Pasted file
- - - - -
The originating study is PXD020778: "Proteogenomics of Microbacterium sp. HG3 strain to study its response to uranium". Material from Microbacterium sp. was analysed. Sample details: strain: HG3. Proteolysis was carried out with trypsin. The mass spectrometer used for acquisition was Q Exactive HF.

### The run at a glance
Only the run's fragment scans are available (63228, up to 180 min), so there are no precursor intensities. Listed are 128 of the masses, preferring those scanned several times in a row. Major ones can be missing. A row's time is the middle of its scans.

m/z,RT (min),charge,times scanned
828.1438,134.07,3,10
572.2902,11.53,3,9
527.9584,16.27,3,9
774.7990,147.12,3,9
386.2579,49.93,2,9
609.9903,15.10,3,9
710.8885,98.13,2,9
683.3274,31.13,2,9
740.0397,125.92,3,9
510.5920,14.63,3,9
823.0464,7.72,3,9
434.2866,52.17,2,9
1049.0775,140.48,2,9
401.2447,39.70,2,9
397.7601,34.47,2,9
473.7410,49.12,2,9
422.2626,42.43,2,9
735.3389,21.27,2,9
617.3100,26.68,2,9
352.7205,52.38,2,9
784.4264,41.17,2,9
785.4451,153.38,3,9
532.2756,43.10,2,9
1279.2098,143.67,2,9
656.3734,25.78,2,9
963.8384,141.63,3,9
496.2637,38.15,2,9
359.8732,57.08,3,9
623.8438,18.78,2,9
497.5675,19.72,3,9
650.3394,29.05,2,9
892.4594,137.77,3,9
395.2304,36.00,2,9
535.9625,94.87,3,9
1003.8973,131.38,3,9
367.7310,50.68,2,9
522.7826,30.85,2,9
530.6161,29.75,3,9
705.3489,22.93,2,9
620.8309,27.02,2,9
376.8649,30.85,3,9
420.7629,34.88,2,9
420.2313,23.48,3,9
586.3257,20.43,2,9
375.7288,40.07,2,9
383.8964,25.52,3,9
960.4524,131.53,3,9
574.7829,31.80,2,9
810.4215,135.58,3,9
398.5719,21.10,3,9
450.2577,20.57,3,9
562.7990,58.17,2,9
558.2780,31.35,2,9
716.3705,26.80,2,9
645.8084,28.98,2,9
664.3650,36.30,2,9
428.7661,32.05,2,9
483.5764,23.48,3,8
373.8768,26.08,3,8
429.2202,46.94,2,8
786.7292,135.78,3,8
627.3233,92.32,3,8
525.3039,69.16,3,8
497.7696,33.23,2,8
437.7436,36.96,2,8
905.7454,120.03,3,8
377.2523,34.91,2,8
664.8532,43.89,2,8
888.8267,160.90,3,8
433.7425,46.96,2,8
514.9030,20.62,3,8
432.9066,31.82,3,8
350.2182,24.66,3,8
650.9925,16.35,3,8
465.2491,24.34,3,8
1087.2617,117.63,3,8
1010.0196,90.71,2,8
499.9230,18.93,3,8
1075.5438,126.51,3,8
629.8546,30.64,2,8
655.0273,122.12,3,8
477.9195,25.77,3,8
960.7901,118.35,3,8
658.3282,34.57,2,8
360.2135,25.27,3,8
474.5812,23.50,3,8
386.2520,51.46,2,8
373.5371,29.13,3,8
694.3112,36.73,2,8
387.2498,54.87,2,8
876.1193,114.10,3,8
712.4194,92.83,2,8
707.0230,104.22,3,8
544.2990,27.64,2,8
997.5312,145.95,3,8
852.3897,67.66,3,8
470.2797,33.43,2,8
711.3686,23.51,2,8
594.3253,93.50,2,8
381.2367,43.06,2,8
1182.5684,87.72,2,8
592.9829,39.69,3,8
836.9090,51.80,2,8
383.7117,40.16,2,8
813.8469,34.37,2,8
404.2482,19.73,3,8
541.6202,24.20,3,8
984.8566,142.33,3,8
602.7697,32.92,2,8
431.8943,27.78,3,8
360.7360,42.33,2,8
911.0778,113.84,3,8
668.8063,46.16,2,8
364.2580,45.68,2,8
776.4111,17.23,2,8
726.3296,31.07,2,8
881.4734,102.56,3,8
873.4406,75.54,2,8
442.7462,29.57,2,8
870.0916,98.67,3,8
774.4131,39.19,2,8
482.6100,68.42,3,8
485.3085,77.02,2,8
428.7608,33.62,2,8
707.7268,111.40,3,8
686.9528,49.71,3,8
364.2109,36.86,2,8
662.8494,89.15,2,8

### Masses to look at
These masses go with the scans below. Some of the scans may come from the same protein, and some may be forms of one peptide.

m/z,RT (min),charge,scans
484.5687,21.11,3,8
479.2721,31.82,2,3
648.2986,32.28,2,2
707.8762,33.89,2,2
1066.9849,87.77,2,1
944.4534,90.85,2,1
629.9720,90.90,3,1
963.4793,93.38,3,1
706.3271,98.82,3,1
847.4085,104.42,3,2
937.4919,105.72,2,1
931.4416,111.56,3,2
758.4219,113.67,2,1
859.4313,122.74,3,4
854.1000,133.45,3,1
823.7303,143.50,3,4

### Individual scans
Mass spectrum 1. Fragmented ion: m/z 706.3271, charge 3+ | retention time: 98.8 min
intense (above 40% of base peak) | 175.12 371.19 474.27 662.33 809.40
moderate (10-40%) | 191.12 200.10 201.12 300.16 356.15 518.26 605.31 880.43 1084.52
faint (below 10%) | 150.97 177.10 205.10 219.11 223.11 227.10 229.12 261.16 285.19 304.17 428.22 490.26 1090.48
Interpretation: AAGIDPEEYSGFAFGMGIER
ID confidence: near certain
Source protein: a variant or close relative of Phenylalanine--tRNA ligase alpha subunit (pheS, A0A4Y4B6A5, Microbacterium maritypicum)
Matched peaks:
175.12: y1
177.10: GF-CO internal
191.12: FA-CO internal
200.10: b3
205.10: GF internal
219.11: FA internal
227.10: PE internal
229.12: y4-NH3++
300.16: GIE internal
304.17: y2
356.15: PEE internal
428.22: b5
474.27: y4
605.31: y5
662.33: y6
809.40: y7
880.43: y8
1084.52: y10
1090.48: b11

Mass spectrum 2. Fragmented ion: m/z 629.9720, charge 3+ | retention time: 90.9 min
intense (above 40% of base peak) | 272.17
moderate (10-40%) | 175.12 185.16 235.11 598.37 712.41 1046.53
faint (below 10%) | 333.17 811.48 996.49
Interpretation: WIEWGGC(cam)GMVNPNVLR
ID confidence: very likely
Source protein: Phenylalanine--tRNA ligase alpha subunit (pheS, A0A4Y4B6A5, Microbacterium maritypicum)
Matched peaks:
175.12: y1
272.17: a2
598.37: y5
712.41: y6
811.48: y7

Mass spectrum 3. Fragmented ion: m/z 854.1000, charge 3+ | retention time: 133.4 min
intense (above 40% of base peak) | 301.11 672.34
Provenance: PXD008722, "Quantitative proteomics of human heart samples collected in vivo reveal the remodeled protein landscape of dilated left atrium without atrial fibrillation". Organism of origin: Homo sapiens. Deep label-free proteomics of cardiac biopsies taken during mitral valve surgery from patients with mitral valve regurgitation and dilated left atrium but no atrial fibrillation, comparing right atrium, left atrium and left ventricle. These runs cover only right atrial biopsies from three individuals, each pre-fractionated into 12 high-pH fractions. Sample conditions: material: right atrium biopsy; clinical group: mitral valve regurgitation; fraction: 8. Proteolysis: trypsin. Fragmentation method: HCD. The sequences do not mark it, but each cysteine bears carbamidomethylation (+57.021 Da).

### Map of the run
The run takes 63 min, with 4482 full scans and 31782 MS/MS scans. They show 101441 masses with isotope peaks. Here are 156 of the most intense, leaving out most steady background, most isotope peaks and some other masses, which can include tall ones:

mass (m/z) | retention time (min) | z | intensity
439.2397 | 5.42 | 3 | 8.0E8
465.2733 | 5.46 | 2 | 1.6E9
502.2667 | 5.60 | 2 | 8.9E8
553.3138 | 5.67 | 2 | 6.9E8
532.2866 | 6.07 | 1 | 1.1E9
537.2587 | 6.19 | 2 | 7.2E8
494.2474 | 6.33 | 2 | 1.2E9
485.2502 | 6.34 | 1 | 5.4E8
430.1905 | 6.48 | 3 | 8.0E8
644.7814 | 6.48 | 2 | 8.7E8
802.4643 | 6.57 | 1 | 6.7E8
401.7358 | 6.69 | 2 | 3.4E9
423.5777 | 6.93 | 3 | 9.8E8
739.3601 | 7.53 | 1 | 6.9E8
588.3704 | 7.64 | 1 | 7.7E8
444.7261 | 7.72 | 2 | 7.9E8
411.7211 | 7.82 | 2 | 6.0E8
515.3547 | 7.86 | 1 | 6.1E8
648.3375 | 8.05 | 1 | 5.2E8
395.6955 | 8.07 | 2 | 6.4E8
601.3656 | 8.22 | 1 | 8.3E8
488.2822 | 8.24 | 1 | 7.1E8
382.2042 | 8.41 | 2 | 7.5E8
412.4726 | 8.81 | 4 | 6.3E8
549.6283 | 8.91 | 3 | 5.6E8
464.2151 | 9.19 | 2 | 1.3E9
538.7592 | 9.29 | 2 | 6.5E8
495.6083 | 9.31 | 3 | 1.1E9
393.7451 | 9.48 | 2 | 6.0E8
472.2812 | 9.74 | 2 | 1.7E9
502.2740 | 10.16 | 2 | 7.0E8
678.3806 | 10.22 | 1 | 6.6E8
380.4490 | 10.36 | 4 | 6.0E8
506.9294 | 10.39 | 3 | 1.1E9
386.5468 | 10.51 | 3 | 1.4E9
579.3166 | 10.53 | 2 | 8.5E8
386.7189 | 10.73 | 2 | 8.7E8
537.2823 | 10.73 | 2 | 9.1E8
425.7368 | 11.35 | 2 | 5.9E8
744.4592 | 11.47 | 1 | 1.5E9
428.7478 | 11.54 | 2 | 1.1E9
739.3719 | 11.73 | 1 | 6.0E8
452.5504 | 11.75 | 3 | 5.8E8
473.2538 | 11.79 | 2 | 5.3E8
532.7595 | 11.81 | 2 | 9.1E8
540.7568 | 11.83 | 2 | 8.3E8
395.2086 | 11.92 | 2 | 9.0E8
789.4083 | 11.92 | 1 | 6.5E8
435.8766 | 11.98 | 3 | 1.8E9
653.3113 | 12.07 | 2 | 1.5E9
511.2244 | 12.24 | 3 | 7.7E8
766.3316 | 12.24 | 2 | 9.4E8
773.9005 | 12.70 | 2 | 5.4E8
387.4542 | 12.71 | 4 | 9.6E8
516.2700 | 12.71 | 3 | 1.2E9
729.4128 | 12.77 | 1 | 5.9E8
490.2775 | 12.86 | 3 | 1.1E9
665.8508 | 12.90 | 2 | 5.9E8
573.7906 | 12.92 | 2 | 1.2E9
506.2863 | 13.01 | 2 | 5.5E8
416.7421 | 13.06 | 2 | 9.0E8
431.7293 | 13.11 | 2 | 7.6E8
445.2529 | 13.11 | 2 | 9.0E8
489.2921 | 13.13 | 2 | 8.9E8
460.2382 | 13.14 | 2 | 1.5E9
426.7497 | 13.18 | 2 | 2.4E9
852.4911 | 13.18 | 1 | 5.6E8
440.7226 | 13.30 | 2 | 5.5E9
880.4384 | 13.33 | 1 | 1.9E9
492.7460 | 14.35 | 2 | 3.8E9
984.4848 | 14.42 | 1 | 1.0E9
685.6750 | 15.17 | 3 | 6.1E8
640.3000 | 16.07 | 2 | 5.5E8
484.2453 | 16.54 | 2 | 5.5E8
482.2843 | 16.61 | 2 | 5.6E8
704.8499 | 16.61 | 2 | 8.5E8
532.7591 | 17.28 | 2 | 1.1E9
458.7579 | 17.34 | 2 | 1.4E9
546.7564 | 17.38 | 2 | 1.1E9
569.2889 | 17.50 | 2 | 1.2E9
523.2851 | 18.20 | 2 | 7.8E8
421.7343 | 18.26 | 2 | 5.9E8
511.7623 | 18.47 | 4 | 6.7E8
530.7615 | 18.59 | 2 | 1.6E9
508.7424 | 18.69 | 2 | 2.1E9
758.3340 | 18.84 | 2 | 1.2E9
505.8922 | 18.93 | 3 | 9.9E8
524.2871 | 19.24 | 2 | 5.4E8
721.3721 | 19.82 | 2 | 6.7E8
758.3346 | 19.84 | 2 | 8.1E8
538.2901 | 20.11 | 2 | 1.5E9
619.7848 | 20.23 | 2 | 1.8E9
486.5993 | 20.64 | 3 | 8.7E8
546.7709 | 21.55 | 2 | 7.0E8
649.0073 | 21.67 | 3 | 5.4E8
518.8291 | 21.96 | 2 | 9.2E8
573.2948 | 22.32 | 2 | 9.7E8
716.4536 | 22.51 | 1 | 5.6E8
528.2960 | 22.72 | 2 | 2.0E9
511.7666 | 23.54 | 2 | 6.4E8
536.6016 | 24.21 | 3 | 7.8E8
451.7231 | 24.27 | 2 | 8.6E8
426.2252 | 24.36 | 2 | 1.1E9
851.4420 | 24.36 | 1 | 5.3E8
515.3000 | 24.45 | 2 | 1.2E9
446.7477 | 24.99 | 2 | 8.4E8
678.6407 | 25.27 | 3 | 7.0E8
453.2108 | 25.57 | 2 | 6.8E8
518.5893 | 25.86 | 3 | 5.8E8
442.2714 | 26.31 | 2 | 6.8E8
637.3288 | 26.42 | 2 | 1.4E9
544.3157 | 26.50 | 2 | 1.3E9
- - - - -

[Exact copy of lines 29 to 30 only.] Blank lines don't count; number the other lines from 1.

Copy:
656.3734,25.78,2,9
963.8384,141.63,3,9